The search is on for Buddy, an African Spur Thigh Tortoise that disappeared 

earlier this week.

The search is on for Buddy, an African Spur Thigh Tortoise that disappeared 
earlier this week.

Marilyn Williams of 511 W. Cave Springs, El Dorado is Buddy’s owner and said that Buddy escaped on Saturday of last week.

Buddy is an African Spurred Tortoise, also called the African Spur Thigh Tortoise, most commonly called Sulcata tortoise.

Weighing approximately 20 to 25 pounds, Buddy is about 13 inches in width.

He is a species of tortoise that originates from the southern edge of the Sahara desert in northern Africa.

Marilyn said that Buddy is a land tortoise, so he doesn’t know how to swim and storms frighten him.

The Spur Thigh tortoise’s diet provides them with most of their water requirements, but they do drink.

Buddy’s favorite food is broccoli and chopped apples.

This type of tortoise coats their skin with mud when available to cool off.

When mud wallows are not available, they retreat to cooler burrows.

They do not hibernate, unlike many other types of tortoises, due to their natural environment being so close to the equator, and therefore temperate throughout the year, but they are known to hibernate in climates colder than their natural habitat.

Due to their availability in the pet trade and their pleasant demeanor, African Spur Thigh tortoises are brought home as pets.

They are so popular that officially they are the second most common pet tortoise after the Mediterranean Spur-Thighed.

Williams has had Buddy as a pet for four years.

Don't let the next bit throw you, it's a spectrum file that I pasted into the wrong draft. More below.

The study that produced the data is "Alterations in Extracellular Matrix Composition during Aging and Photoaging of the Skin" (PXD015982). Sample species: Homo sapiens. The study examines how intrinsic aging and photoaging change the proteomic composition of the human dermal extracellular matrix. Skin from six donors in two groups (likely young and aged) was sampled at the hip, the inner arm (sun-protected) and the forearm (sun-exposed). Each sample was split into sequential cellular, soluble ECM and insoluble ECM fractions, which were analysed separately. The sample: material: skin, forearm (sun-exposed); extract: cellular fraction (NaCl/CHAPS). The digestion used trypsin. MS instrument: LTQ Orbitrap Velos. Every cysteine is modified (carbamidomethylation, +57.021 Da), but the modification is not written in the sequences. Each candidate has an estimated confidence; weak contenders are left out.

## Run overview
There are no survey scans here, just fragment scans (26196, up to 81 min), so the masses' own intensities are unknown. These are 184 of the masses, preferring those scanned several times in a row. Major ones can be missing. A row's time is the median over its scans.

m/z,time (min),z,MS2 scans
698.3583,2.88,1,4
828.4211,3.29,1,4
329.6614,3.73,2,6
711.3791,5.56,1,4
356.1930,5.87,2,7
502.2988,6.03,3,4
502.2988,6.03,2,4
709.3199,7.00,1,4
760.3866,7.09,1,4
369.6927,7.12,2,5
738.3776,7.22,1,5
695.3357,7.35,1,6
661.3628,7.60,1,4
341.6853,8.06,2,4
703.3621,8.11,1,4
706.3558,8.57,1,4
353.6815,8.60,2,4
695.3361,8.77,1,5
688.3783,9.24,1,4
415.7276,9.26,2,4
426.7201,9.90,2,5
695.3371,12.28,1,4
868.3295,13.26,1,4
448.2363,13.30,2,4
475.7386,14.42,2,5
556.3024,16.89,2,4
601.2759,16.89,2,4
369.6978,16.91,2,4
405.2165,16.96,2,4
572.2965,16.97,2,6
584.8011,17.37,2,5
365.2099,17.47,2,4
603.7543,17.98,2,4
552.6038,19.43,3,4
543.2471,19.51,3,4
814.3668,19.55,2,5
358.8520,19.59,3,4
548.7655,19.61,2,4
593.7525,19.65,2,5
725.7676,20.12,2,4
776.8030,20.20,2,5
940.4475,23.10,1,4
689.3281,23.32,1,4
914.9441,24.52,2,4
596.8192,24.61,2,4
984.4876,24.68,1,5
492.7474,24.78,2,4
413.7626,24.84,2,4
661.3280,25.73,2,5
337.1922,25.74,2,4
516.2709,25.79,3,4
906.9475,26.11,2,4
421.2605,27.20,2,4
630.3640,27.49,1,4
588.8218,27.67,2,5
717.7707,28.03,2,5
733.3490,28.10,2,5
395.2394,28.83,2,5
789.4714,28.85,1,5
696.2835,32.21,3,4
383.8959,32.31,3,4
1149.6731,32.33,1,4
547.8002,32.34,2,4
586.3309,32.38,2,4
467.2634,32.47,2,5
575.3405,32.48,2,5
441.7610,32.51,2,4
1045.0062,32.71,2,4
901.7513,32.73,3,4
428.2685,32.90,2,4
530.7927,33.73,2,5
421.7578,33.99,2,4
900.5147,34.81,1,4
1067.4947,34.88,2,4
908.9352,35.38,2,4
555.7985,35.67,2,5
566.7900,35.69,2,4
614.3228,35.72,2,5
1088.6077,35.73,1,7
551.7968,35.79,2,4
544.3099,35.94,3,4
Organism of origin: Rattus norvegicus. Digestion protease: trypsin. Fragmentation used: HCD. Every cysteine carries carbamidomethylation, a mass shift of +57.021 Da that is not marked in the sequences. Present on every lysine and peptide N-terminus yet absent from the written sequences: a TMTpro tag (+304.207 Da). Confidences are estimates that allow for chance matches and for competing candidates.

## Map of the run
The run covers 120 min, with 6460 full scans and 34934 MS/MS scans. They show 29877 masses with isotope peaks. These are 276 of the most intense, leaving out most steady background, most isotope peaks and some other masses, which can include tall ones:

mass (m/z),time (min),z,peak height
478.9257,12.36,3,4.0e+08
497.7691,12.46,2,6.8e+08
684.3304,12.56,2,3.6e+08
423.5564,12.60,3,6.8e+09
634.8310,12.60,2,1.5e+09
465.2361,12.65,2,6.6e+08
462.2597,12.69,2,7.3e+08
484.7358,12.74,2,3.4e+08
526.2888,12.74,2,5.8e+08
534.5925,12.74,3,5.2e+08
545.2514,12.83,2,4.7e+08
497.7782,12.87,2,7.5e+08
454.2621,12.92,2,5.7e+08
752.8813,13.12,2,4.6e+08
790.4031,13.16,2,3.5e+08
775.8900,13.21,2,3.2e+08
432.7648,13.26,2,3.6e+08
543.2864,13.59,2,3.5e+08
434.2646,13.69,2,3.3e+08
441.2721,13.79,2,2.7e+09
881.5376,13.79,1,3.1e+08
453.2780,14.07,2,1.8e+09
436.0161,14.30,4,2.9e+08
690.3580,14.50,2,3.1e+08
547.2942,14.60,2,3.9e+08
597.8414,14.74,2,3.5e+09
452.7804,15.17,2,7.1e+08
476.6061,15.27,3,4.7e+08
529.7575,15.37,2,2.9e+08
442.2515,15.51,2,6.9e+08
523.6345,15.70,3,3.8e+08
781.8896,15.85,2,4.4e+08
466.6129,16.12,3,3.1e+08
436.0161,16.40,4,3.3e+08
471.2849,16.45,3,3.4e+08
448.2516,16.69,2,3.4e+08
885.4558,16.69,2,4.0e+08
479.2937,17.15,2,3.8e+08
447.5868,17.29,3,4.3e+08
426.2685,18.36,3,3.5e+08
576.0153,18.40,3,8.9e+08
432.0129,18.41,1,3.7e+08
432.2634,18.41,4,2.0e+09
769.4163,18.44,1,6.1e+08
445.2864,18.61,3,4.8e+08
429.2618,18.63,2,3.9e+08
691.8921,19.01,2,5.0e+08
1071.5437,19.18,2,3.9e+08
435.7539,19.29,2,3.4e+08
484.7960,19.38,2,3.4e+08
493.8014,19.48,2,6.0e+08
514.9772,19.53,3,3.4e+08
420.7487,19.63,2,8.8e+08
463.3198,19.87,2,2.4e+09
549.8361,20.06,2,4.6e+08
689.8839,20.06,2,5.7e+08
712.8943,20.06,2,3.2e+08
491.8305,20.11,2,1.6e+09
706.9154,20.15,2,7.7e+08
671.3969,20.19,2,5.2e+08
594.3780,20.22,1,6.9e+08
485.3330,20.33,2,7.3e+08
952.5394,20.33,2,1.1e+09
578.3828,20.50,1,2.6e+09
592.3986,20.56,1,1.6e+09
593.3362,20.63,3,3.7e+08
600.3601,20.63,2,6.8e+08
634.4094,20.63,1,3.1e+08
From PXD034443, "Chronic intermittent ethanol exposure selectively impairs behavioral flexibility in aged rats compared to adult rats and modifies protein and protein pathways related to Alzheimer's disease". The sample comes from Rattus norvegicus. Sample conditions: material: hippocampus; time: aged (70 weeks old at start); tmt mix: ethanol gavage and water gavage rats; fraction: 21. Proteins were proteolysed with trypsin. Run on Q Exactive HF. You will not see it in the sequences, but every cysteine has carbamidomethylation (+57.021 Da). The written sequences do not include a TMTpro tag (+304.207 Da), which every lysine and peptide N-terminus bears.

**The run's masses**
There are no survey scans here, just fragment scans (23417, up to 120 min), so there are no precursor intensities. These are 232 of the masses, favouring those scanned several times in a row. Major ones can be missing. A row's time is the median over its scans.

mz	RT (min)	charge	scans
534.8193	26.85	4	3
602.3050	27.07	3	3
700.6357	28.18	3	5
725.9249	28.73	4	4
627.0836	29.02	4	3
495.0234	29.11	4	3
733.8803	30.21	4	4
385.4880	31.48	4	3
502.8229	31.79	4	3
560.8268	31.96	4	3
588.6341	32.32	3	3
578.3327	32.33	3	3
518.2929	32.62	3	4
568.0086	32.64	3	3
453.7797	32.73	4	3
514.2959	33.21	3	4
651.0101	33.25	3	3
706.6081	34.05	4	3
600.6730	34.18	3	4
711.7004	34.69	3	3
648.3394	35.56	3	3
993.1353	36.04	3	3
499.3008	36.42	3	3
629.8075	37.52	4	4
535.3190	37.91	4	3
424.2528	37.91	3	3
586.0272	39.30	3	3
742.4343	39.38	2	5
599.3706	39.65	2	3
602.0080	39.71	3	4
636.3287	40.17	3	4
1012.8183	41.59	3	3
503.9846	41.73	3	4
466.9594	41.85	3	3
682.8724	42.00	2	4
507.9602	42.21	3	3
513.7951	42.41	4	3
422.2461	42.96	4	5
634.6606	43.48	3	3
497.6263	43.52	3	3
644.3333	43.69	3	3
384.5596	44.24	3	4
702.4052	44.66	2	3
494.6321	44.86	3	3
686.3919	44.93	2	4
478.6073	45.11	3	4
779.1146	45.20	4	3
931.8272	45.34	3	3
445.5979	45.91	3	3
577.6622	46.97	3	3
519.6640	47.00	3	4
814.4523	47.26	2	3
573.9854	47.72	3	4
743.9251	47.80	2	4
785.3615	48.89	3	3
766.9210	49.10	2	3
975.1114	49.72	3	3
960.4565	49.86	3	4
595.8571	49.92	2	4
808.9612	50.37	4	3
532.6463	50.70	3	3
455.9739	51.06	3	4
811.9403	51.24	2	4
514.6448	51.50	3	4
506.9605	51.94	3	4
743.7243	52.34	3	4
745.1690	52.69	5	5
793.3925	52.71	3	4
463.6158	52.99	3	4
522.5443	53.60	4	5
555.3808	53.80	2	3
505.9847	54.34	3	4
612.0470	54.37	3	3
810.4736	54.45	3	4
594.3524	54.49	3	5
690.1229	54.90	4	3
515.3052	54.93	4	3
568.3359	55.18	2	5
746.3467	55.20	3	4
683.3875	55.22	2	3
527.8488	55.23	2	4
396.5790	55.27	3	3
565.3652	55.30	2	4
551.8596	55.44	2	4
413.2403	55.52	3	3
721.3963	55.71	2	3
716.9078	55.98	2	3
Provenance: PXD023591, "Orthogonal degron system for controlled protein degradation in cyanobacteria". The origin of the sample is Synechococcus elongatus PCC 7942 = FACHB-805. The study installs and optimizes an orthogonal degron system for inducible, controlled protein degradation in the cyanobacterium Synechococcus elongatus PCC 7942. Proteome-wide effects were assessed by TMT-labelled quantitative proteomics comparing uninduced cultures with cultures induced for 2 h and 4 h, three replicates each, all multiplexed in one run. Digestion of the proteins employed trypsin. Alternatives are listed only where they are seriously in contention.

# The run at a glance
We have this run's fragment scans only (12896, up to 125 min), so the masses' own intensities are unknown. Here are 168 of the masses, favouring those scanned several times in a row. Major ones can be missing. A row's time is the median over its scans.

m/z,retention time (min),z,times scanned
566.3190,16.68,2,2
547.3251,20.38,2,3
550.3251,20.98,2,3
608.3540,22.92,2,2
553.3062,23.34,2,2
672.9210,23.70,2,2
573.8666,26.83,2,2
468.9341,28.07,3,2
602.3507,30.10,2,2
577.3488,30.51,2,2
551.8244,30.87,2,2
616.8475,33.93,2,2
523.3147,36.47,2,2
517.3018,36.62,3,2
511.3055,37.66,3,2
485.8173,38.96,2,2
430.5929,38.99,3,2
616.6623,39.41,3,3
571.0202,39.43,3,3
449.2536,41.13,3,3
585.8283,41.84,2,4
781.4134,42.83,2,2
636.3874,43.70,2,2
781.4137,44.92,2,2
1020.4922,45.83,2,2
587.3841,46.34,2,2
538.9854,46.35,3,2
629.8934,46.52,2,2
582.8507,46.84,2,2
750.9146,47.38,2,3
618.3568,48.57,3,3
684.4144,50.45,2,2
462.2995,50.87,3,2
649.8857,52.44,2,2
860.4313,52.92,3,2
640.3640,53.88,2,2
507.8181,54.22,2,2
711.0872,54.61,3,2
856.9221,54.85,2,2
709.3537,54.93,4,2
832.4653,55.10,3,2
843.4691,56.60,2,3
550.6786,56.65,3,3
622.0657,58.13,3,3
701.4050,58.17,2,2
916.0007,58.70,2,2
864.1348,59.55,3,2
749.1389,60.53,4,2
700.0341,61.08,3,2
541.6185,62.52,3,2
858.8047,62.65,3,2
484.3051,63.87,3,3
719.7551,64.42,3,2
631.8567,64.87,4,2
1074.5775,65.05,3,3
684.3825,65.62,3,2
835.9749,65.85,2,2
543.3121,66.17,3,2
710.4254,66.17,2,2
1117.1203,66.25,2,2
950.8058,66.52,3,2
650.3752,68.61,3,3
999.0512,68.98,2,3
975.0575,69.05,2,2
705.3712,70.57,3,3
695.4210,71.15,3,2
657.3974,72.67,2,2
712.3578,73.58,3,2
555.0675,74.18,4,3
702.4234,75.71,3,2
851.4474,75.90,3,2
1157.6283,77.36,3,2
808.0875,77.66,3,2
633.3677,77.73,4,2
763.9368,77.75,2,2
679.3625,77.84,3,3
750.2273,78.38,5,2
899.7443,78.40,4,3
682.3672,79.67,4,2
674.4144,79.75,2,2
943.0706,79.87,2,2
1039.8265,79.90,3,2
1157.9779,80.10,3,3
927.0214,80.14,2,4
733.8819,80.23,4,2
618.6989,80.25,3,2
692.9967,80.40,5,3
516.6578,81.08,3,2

Williams said that Buddy doesn’t bite and that he is a very tame.

Buddy was being watched by some of Williams’ family at the time of his escape.

He had been out in the yard and decided to make a break for it.

“He got one block away,” said Williams.

He was found by a local girl.

“She didn’t know what to do with him so she put him in a cooler over night,” said Williams. “I guess later on she brought him out and set him out in the middle of the field (near the El Dorado Lake spillway).”

Williams said that Buddy began making his way to the spillway area and couldn’t make it past the rocks.

“He tipped over on his side,” said Williams.

Williams went on to explain that a little boy found him and placed the tortoise underneath a shade tree in the field just west of the spillway.

“Then they called the rangers,” said Williams.

Williams said that Buddy was then released near a creek in some heavier foliage by the spillway.

“They let him go in the cattails,” said Williams.

Buddy was released at the head of a creek that runs parallel to the spillway.

“All I want is my tortoise back,” said Williams. “I’ve been here for five days now and that’s been enough, that’s all I want.”

Alan Bisell and some volunteers showed to assist with the search for Buddy.

Tina McCluer was on of the volunteers.

“We searched for smaller things in rougher terrain,” said McCluer, reassuring Williams that the search would be successful.

The search team found some clues.

Tortoise prints were spotted in a muddy area and there appeared to be some chew marks on some cattails in the area.

“It’s weird at the house with out him,” said Williams. “It’s so strange.”

If Buddy is found please contact Marilyn at 316-409-9192 or 31-320-9644.